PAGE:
Government expenditure on education, total (% of GDP)
Definition: General government expenditure on education (current, capital, and transfers) is expressed as a percentage of GDP. It includes expenditure funded by transfers from international sources to government. General government usually refers to local, regional and central governments.
Description: The map below shows how Government expenditure on education, total (% of GDP) varies by country. The shade of the country corresponds to the magnitude of the indicator. The darker the shade, the higher the value. The country with the highest value in the world is Tuvalu, with a value of 3,730,834.00. The country with the lowest value in the world is Monaco, with a value of 1.02.
Source: United Nations Educational, Scientific, and Cultural Organization (UNESCO) Institute for Statistics.
Development Relevance: The percentage of government expenditure on education to GDP is useful to compare education expenditure between countries and/or over time in relation to the size of their economy; A high percentage to GDP suggests a high priority for education and a capacity of raising revenues for public spending. Note that government expenditure appears lower in some countries where the private sector and/or households have a large share in total funding for education.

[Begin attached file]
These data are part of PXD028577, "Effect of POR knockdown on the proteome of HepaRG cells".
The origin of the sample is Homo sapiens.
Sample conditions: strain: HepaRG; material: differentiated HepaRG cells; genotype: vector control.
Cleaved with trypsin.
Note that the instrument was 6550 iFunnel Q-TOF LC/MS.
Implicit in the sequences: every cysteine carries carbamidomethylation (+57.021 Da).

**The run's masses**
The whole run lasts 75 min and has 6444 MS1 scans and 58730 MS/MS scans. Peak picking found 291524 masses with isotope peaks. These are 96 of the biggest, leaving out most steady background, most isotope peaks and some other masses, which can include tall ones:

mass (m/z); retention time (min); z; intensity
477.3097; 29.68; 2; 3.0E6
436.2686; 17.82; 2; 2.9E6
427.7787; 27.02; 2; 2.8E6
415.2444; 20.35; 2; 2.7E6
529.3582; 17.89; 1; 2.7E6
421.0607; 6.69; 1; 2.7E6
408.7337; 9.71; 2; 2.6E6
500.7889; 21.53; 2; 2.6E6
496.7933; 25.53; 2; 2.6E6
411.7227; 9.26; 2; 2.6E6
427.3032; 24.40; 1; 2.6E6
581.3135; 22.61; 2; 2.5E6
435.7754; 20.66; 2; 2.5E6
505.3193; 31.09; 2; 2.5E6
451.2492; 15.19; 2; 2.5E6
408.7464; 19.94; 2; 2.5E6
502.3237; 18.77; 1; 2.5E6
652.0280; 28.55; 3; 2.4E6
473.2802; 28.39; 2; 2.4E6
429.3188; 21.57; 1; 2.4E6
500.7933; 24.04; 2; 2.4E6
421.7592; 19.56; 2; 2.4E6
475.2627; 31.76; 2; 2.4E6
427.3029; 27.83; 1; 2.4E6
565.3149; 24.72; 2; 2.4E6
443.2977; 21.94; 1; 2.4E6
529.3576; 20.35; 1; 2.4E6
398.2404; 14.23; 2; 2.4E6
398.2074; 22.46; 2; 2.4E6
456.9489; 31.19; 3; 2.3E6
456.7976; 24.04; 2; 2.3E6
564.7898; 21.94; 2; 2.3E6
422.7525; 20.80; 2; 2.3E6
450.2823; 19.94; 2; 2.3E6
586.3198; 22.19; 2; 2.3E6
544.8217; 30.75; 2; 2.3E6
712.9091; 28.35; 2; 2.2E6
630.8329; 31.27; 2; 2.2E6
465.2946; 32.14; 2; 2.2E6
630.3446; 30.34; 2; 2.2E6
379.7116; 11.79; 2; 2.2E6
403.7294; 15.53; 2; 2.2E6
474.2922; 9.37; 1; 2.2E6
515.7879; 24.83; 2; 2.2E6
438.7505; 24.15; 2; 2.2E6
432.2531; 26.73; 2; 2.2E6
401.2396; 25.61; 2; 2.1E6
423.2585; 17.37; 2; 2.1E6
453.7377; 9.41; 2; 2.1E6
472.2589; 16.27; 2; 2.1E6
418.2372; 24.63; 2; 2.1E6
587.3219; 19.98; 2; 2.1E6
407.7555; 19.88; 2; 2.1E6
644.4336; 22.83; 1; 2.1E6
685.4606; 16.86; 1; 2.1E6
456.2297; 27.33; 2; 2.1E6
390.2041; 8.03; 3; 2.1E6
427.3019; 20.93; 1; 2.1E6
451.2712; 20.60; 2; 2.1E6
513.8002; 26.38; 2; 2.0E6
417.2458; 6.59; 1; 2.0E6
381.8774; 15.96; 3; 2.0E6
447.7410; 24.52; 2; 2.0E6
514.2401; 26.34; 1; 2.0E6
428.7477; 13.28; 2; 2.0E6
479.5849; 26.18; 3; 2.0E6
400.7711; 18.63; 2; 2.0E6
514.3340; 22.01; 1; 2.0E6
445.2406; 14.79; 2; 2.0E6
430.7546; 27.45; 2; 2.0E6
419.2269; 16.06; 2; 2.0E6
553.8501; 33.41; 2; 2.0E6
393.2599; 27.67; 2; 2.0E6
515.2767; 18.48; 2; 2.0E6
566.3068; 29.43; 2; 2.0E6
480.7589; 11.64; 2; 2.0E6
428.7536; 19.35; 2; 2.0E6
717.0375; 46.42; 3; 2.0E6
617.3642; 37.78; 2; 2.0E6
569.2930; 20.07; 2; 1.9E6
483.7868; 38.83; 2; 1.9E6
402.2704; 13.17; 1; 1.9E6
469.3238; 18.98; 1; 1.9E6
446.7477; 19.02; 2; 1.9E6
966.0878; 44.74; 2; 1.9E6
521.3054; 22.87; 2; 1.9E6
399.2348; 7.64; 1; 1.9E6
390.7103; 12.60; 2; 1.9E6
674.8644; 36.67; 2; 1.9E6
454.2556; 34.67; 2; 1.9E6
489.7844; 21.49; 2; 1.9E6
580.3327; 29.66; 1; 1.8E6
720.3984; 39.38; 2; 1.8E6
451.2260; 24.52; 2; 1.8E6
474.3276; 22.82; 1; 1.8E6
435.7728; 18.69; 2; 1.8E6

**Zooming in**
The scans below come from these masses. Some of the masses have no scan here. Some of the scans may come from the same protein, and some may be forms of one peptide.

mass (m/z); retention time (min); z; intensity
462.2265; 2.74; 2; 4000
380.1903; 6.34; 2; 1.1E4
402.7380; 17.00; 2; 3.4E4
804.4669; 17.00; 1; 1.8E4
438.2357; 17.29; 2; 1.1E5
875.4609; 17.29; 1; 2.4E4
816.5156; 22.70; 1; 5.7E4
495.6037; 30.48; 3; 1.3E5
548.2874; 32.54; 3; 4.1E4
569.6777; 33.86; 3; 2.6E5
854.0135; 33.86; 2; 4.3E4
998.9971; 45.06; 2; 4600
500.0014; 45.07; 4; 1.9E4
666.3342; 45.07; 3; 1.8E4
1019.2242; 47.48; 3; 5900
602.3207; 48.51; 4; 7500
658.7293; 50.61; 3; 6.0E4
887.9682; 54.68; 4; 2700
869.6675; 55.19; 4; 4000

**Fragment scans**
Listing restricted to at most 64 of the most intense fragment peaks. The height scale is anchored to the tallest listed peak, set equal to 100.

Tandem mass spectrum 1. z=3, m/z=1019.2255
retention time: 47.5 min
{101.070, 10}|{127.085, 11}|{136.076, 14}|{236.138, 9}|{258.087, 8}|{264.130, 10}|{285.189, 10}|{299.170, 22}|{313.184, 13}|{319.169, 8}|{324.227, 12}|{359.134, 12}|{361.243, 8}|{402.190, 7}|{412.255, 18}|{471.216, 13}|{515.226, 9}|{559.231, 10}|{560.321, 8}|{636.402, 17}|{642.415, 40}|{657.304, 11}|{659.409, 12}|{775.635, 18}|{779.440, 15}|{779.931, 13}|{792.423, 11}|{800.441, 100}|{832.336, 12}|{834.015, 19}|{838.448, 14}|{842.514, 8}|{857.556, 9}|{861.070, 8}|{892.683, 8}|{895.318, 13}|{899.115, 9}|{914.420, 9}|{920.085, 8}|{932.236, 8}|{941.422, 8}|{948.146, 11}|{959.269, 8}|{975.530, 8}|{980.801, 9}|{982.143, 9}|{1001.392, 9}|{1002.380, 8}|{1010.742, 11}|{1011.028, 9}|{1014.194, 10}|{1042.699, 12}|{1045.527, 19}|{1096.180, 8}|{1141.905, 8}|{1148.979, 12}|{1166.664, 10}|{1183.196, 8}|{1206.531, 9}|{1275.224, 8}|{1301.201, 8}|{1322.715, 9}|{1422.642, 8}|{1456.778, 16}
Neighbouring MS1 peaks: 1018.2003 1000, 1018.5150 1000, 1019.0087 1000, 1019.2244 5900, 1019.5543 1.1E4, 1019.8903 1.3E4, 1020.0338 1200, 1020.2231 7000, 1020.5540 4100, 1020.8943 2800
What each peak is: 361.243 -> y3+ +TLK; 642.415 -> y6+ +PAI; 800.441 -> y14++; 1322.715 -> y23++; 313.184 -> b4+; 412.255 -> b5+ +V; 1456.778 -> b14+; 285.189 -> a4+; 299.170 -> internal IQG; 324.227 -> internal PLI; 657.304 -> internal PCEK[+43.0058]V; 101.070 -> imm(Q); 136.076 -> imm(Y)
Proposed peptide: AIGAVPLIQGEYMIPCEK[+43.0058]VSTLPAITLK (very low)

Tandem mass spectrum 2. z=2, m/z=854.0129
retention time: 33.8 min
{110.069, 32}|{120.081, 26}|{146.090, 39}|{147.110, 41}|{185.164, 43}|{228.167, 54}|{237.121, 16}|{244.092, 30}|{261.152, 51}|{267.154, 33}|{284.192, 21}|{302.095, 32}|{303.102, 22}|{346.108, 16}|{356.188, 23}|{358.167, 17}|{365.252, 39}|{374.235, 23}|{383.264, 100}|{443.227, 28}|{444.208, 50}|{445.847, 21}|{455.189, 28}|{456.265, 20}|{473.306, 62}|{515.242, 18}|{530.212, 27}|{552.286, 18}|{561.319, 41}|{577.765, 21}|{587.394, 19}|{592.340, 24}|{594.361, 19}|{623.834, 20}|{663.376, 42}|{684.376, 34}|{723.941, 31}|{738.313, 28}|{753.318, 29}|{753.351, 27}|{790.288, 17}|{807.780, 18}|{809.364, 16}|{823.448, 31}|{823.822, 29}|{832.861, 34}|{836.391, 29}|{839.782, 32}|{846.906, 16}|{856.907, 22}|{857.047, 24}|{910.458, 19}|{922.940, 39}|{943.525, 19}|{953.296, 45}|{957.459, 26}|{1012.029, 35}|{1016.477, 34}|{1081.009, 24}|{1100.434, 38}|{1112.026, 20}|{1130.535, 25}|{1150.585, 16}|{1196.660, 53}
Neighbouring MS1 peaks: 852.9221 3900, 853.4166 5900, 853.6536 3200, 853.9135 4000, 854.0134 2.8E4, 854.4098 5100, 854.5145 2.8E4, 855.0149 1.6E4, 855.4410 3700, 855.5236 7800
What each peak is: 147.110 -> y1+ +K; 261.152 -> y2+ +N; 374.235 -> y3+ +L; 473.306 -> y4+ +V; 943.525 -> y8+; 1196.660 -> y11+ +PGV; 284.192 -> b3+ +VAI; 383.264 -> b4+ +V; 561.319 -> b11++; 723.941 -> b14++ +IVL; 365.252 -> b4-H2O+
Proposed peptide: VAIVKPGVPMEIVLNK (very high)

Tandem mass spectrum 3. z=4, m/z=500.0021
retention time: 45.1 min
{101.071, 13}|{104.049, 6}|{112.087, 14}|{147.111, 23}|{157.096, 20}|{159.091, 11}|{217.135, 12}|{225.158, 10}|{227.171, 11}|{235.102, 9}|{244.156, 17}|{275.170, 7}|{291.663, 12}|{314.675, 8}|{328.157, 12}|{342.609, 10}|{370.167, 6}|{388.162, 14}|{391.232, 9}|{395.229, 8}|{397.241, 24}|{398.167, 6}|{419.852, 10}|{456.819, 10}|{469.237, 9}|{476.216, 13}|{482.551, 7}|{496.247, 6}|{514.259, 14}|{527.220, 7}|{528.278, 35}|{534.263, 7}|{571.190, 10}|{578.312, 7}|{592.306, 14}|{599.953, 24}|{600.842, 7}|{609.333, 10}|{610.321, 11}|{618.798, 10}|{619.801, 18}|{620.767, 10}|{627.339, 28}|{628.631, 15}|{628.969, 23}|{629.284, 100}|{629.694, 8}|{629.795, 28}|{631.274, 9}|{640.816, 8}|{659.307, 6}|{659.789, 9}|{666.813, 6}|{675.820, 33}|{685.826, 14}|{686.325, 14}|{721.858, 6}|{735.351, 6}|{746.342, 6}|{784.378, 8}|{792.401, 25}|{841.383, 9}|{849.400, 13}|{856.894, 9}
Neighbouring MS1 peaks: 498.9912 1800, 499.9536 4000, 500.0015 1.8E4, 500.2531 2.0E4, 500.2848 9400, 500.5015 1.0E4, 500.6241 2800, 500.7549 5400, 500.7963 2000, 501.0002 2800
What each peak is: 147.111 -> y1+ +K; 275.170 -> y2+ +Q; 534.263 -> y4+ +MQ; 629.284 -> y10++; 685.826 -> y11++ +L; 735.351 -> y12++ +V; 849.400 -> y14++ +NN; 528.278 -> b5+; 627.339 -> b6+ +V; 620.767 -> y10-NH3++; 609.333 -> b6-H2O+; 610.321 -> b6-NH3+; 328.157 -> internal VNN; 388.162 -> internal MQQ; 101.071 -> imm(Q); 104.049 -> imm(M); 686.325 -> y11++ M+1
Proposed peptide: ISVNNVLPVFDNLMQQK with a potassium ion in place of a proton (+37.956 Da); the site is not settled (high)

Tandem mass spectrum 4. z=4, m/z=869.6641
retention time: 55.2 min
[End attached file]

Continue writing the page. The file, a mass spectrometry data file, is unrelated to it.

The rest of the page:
Limitations and Exceptions: Data may refer to spending by the ministry of education only (excluding spending on educational activities by other ministries).
Statistical Concept and Methodology: Government expenditure on education, total (% of GDP) is calculated by dividing total government expenditure for all levels of education by the GDP, and multiplying by 100. Aggregate data are based on World Bank estimates. Data on education are collected by the UNESCO Institute for Statistics from official responses to its annual education survey. All the data are mapped to the International Standard Classification of Education (ISCED) to ensure the comparability of education programs at the international level. The current version was formally adopted by UNESCO Member States in 2011. GDP data come from the World Bank. The reference years reflect the school year for which the data are presented. In some countries the school year spans two calendar years (for example, from September 2010 to June 2011); in these cases the reference year refers to the year in which the school year ended (2011 in the example).
Aggregation method: Median